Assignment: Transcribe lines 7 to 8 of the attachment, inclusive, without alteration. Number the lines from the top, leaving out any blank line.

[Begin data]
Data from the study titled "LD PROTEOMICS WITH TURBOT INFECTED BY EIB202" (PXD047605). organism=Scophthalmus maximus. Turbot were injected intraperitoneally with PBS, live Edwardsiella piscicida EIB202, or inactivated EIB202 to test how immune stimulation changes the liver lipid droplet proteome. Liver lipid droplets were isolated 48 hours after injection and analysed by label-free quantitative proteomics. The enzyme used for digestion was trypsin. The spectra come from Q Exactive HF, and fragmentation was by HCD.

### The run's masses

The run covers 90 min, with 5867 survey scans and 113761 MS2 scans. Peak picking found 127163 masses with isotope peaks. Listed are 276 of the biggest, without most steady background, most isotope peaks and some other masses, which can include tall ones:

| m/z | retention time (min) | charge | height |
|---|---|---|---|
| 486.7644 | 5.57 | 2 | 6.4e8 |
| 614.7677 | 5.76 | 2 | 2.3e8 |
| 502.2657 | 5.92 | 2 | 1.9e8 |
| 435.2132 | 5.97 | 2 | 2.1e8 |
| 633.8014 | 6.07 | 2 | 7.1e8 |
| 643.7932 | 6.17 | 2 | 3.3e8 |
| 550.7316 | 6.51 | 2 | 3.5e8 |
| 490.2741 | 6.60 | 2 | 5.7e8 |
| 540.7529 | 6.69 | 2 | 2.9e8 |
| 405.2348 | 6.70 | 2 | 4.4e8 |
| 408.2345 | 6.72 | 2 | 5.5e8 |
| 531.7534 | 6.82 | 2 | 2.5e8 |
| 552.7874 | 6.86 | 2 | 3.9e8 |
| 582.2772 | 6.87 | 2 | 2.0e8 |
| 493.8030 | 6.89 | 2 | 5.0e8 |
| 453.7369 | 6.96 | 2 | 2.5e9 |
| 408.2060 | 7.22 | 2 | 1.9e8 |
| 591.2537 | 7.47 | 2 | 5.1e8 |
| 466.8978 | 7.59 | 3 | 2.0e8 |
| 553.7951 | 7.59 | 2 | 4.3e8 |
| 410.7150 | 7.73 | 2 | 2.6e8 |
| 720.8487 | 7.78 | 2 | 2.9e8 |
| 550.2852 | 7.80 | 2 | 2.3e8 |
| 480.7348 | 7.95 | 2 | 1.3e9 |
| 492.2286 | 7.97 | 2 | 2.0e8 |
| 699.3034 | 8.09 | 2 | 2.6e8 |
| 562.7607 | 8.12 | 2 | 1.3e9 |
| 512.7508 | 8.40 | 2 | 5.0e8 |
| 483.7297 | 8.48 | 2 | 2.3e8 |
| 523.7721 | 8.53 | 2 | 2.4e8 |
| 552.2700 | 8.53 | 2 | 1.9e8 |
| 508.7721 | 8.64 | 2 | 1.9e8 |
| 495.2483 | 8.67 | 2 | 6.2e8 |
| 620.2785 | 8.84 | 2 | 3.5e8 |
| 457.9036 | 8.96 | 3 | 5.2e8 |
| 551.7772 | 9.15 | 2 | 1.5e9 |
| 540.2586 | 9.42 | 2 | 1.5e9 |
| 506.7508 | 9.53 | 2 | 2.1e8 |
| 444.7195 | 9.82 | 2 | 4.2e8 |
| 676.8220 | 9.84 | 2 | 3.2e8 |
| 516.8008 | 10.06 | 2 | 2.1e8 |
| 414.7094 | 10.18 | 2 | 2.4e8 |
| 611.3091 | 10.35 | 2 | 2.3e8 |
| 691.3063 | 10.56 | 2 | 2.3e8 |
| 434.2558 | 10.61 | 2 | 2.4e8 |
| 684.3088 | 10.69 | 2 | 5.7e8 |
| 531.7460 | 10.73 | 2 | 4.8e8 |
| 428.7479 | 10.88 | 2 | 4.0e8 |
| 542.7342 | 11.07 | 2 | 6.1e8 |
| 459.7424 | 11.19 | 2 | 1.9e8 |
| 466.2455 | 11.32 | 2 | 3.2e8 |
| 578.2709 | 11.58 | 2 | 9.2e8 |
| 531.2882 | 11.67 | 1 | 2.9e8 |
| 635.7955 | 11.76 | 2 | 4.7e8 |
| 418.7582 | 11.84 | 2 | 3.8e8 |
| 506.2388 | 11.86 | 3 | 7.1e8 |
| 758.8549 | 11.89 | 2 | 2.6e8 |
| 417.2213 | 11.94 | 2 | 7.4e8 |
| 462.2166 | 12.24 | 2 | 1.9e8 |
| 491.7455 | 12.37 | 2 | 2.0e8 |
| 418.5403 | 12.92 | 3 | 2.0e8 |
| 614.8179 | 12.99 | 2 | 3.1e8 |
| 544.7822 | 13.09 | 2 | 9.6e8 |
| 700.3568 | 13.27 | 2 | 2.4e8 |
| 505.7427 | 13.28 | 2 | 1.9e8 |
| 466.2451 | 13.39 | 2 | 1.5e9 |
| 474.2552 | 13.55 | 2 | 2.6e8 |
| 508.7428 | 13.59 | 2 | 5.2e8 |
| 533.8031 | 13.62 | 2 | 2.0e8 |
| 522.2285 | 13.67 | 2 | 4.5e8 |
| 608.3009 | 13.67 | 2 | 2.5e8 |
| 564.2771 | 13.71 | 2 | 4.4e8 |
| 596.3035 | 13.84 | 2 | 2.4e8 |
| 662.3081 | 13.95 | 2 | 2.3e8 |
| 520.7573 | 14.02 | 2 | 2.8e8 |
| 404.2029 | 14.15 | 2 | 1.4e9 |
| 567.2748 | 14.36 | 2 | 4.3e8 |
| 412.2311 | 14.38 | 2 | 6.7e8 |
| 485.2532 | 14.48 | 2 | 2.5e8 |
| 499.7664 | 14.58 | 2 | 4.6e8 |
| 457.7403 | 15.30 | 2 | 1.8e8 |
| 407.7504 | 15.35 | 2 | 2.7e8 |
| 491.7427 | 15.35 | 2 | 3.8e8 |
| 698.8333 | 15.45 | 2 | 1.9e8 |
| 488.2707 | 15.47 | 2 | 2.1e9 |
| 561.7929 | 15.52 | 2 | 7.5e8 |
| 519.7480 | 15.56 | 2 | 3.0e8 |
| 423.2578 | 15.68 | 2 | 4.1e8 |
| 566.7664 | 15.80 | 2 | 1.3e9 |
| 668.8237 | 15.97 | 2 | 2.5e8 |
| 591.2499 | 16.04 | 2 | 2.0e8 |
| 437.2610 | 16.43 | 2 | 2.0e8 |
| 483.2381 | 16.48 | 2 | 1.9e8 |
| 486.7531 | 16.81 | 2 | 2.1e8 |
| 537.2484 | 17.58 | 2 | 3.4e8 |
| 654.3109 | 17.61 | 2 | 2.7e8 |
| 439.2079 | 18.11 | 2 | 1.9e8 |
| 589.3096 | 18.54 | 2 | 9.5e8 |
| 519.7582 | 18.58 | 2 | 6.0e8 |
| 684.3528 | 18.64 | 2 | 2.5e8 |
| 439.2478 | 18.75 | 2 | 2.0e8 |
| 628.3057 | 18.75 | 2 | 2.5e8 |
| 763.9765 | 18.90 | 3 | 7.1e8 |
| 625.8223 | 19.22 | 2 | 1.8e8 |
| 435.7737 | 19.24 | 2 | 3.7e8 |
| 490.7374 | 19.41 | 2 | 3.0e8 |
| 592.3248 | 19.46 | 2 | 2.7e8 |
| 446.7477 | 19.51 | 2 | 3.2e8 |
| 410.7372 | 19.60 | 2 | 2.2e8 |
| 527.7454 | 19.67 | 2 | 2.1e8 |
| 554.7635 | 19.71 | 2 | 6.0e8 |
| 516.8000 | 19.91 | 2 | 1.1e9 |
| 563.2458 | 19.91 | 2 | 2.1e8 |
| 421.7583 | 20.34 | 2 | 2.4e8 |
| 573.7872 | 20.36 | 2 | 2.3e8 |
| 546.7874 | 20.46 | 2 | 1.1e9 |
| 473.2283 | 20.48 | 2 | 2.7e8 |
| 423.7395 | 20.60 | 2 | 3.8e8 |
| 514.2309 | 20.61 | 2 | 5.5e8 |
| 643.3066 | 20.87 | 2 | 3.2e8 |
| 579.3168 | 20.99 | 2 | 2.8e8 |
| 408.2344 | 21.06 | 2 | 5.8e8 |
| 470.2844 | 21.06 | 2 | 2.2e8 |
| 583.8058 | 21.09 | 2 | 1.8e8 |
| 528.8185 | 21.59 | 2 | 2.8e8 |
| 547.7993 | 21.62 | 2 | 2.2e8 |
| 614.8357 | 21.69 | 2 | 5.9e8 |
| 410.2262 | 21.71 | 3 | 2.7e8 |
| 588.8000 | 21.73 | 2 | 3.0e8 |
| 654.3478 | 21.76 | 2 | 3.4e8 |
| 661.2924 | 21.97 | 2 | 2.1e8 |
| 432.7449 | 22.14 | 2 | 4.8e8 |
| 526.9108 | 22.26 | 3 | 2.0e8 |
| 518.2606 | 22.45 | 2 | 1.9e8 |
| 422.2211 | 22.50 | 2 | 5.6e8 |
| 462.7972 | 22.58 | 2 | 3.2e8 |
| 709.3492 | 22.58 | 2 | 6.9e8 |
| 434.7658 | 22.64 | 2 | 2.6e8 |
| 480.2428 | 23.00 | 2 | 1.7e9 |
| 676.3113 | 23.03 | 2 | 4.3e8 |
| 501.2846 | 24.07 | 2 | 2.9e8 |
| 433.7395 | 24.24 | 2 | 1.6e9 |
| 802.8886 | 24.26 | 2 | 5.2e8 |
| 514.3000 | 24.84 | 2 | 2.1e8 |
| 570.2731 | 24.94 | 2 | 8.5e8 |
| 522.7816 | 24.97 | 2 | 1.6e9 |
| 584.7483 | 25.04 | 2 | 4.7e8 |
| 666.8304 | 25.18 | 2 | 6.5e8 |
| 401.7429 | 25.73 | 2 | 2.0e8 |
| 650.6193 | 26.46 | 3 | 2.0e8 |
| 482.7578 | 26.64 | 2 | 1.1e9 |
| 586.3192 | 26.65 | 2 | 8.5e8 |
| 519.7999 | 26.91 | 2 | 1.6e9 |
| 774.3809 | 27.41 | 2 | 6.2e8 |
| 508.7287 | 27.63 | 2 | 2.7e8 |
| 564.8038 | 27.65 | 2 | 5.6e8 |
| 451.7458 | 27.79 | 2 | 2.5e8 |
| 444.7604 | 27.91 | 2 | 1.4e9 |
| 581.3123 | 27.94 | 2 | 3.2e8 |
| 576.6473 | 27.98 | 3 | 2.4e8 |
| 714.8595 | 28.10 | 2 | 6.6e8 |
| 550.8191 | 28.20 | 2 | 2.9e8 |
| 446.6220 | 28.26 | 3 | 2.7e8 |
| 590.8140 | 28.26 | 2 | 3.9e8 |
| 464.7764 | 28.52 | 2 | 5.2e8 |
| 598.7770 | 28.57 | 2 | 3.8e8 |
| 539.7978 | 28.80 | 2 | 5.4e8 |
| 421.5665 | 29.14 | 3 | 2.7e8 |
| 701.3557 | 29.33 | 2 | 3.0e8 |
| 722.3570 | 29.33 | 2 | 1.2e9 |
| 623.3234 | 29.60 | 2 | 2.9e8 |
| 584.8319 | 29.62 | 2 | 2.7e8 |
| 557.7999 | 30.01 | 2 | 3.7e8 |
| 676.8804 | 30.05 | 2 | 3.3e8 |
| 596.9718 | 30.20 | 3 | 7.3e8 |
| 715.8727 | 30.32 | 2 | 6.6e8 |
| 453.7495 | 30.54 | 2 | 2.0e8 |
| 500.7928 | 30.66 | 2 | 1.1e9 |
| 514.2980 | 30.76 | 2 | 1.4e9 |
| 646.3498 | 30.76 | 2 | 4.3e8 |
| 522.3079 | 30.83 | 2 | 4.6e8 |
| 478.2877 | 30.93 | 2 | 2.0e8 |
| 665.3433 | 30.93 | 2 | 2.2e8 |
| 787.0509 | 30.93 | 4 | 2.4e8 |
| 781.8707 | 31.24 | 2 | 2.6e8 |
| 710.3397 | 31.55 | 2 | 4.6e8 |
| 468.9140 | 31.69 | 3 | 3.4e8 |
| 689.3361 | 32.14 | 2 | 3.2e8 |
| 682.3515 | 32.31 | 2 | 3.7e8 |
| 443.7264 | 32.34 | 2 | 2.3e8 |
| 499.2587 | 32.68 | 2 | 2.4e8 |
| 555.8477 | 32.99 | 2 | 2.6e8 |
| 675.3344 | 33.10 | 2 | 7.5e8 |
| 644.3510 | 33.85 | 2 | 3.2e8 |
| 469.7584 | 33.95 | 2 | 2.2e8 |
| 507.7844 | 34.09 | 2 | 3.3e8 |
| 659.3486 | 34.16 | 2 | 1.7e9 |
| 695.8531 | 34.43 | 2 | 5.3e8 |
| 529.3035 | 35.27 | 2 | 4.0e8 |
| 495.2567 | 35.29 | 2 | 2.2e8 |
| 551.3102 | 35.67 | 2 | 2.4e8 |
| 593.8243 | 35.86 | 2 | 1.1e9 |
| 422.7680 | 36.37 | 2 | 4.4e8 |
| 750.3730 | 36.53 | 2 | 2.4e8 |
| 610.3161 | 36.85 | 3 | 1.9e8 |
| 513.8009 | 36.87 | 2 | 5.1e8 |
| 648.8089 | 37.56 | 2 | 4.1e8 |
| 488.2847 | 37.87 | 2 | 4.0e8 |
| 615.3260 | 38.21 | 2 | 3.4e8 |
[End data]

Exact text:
| 614.7677 | 5.76 | 2 | 2.3e8 |
| 502.2657 | 5.92 | 2 | 1.9e8 |